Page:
Friday, September 28, 2007

Realising Fantasy

One of the aspects of my job which is hardest to explain to non-VFX people (or "muggles" as I am now tempted to pretentiously and ridiculously call them) is that of interpretation. When we are charged with creating a fantastic entity, be it a machine or a creature, we are generally presented with some kind of concept drawings from the production art-department. These generally bear no resemblance to what the client actually wants the finished effect to look like but that's a topic for another, more embittered post. Let's suppose, for the sake of argument, that the concept sketch is the perfect graphite or gouache embodiment of what the client wants. "Right, well go and make it then" you say. "Ah", I reply, "but it isn't as straight forward as that because we have to interpret the drawing."

How can this be? It seems so obvious, here's the drawing, the plan if you will, how much clearer could it be? The difficulty is that concept artists and model-makers have a different agenda to us. They want to create a beautiful image/sculpture that works as an immobile art-work. We have to realise this vision as an entity that works visually from any angle, but also probably moves and often in a very complicated way. To think of a reductio ad absurdum example of this, M.C. Escher's drawings are beautiful and very detailed but you couldn't actually build them. On a lesser level all artists, either knowingly or not, put these kinds of tricks of the eye into their work. Sculptors who produce statues only need the body to work in the pose that they're carving, if it is a figure it doesn't have to articulate. I can think of a show I worked on where the clients had spent a lot of money getting a life-size and quarter life size sculpts of a character made and then cast in silicone. These were then duly delivered to our studio with a "Build that!" brief attached.

As we examined the modelling we realised that the way the the trapezius muscles had been placed and modelled meant that the creature could never turn his head. We looked at the clavicle, and this was angled in such a way that his shoulders could never articulate. The pot belly had musculature on the outside, just under the skin (was he pregnant? - seemed unlikely) and the thigh muscles were simply attached in the wrong places to move the legs. Had we realised the concept as delivered the character would have been just about able to bend his knees and elbows and that is all. "But, surely this is all fantasy", you say, "Surely you can do anything in visual effects?" Well, yes we could have made a perfect copy of the sculpt and put a CG skeleton and muscles inside and made it move. But it would only ever look like a real actor wearing a heavy latex suit. Or to put that another way - rubbish.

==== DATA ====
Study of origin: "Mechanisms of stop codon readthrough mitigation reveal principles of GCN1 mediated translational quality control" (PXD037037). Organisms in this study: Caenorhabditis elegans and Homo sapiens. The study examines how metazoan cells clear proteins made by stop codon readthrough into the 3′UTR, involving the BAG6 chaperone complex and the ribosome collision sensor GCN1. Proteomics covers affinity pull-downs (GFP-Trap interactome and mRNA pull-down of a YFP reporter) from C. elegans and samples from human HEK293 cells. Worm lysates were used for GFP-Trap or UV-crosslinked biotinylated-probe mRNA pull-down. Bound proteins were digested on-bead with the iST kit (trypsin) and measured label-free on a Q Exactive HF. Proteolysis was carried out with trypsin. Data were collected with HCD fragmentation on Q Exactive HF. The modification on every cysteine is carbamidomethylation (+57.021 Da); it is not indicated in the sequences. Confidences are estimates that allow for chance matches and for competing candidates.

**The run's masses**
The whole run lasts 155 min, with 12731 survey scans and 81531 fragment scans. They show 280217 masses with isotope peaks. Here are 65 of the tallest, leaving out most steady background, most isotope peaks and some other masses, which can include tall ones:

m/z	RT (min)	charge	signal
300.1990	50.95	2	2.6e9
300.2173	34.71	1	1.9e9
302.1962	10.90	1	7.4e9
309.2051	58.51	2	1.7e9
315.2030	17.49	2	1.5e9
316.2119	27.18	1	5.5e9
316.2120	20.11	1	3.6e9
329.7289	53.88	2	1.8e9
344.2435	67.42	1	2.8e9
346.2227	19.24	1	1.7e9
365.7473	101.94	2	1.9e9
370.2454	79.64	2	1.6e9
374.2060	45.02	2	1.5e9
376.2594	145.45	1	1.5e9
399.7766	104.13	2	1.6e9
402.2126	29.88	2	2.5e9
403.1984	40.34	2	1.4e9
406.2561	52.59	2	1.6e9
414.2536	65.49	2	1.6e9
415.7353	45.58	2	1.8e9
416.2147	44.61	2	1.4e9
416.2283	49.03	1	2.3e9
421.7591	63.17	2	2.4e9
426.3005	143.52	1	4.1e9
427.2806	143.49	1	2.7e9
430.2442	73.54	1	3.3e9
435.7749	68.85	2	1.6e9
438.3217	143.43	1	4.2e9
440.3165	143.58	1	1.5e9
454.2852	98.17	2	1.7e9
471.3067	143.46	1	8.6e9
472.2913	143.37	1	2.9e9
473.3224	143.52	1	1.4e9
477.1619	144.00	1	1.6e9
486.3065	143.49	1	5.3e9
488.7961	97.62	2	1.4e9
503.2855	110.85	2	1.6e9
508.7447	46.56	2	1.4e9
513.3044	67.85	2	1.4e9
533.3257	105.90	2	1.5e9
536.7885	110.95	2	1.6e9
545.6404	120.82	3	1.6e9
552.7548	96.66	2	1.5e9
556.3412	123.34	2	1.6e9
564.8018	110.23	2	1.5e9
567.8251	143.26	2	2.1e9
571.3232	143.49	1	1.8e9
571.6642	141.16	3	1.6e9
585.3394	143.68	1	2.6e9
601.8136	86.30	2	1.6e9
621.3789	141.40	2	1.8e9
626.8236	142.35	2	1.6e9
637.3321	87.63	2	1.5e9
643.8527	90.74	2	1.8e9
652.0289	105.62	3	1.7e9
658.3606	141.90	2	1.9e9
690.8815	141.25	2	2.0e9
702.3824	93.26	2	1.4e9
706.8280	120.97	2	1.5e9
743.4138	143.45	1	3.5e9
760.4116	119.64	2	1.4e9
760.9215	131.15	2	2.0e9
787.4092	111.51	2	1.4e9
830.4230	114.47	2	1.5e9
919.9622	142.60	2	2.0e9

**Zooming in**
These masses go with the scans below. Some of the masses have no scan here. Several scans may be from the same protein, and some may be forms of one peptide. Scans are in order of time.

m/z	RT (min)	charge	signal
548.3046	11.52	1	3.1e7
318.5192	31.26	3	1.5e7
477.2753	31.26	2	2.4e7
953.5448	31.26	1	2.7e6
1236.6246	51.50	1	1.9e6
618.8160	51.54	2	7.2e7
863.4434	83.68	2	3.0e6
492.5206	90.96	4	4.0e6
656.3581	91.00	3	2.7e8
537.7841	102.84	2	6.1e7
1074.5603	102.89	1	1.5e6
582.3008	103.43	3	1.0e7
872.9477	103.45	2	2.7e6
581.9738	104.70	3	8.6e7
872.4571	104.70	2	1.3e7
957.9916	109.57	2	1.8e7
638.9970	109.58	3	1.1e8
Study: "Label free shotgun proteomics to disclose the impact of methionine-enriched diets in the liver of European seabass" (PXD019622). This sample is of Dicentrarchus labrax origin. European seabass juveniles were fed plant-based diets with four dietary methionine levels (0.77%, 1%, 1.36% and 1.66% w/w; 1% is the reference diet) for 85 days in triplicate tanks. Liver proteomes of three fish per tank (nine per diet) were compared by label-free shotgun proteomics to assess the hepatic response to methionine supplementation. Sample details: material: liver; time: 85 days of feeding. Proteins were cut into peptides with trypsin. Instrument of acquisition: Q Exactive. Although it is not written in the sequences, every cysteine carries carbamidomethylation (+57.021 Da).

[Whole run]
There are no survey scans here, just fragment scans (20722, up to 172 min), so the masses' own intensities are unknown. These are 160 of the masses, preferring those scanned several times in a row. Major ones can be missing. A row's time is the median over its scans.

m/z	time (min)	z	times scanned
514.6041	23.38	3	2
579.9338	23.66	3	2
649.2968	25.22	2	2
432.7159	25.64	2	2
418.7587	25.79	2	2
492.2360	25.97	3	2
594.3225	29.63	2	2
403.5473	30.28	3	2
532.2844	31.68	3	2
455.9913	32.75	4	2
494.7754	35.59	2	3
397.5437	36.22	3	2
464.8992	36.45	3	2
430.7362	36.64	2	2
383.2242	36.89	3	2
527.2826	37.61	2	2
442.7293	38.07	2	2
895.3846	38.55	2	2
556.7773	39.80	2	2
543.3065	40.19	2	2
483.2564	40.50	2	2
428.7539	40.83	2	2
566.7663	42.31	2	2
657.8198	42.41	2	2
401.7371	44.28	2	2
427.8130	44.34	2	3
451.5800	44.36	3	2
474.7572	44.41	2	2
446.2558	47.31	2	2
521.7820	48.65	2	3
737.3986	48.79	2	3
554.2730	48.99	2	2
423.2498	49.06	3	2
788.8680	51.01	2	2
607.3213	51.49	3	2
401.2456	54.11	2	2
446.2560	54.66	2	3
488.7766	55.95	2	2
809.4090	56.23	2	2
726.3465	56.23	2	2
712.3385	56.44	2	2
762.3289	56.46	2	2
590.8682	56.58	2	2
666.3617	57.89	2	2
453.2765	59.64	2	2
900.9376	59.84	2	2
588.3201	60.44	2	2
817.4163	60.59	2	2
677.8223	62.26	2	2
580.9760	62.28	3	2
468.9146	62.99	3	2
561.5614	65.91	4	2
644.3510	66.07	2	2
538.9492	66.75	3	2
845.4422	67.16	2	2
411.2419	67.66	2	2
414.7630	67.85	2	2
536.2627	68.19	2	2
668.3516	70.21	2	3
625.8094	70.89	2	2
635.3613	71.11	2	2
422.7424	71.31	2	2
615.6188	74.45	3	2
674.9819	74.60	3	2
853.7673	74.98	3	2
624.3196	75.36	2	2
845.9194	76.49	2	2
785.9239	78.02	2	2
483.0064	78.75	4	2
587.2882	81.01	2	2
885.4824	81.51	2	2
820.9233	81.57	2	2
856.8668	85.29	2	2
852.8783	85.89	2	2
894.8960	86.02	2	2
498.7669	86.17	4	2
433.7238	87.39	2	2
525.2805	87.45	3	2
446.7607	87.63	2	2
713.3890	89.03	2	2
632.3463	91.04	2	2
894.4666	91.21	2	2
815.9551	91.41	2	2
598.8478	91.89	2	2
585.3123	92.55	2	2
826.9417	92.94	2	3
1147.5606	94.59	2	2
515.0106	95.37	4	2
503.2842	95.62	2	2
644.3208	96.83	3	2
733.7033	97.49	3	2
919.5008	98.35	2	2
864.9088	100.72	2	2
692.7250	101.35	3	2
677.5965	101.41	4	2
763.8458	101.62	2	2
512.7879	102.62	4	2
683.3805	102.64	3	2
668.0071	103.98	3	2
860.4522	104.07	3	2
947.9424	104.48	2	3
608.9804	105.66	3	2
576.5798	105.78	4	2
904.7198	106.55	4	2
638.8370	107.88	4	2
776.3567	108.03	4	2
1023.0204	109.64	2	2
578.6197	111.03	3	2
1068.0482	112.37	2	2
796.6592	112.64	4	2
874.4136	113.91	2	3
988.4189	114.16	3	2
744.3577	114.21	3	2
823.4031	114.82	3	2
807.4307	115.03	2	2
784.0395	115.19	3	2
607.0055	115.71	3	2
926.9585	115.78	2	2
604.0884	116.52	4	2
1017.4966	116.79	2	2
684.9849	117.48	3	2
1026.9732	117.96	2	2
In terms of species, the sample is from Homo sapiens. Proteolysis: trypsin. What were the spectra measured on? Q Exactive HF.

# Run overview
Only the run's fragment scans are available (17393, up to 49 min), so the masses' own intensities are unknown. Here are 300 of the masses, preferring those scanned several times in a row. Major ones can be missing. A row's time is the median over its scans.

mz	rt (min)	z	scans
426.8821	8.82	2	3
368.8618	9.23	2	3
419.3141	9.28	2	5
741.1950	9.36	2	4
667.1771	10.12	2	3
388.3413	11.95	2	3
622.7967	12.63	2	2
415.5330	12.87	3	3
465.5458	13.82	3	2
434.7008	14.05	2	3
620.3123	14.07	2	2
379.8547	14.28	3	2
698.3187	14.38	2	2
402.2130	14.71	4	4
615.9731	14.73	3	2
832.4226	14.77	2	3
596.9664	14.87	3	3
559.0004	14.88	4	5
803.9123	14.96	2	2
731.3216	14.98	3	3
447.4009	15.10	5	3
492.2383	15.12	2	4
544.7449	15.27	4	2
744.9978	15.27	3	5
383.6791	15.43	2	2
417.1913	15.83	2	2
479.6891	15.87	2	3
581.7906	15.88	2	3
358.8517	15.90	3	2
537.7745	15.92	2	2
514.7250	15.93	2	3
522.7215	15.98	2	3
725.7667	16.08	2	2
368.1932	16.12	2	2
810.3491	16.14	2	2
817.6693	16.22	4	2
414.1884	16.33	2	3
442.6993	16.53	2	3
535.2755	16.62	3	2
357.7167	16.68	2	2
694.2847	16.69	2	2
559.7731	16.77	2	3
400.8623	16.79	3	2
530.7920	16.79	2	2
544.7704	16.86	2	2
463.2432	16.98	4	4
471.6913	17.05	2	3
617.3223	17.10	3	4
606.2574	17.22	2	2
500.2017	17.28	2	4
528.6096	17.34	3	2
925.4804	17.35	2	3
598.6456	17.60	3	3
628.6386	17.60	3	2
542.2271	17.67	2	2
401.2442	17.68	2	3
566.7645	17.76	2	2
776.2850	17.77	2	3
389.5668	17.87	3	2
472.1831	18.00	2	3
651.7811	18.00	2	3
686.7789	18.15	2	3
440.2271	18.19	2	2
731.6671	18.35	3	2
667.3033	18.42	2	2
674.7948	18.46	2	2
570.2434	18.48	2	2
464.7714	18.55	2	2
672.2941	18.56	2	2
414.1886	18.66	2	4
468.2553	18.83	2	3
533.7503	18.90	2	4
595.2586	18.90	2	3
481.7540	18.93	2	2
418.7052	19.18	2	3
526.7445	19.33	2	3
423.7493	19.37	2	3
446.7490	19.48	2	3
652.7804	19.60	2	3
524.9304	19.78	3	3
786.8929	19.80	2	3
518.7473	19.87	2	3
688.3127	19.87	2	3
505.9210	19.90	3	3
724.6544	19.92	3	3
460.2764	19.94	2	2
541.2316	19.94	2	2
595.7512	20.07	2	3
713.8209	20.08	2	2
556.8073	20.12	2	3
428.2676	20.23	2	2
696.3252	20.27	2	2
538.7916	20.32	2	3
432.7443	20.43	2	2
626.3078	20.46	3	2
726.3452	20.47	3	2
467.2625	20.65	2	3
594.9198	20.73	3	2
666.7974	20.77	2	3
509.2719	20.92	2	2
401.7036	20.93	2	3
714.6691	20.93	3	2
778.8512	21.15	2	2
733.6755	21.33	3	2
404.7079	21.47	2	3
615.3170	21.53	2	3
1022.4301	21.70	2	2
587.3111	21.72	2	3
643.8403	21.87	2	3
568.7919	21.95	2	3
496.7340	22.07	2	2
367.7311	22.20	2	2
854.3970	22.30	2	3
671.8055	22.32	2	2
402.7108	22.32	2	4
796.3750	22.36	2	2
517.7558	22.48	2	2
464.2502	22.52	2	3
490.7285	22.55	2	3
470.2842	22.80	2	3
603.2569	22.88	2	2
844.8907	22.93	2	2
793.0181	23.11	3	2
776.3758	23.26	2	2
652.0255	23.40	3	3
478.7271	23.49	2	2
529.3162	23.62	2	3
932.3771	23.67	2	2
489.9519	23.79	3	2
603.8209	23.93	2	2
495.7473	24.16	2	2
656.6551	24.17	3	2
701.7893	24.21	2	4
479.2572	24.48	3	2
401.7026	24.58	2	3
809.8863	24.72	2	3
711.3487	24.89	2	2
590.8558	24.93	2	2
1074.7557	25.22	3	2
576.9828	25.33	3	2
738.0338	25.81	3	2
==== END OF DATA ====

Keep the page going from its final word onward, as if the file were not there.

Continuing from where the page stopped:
Our eyes are very adept at seeing structures under the surface of the skin, seeing how joints move, how muscles move and how the skin slides over them. If we cheat on this, it immediately begins to sound alarm bells in all but the most obtuse viewer. One of the main reasons why Gollum, King Kong and Davey Jones are such leaps forward are that they are the results of countless hours of careful anatomical analysis, the development of new tools to simulate muscle and skin movement and the application of those tools by diligent and technically obsessive artists.

And so we don't leave these sketches alone, we have to interpret them and this can be a protracted and argumentative process as you have to persuade the client that the design they signed off on will never look right "on the move". Notice I don't say "look correct" here, but "look right". We can and do cut corners in this design process. We generally do not simulate every single muscle, it would take too long with current technology but we have to do enough that the viewer sees a convincing creature, one that has believable weight distribution, moves as our minds with years of experience of looking at a wide variety of creatures thinks it should move and seems part to the world it inhabits.

And that, dear reader, is the situation I find myself in at present, and have been for most of the last fortnight - interpreting someone elses drawings and written briefs, trying to visualise how to make their ideas work in a believable manner in CG. I think my retinas may start bleeding imminently.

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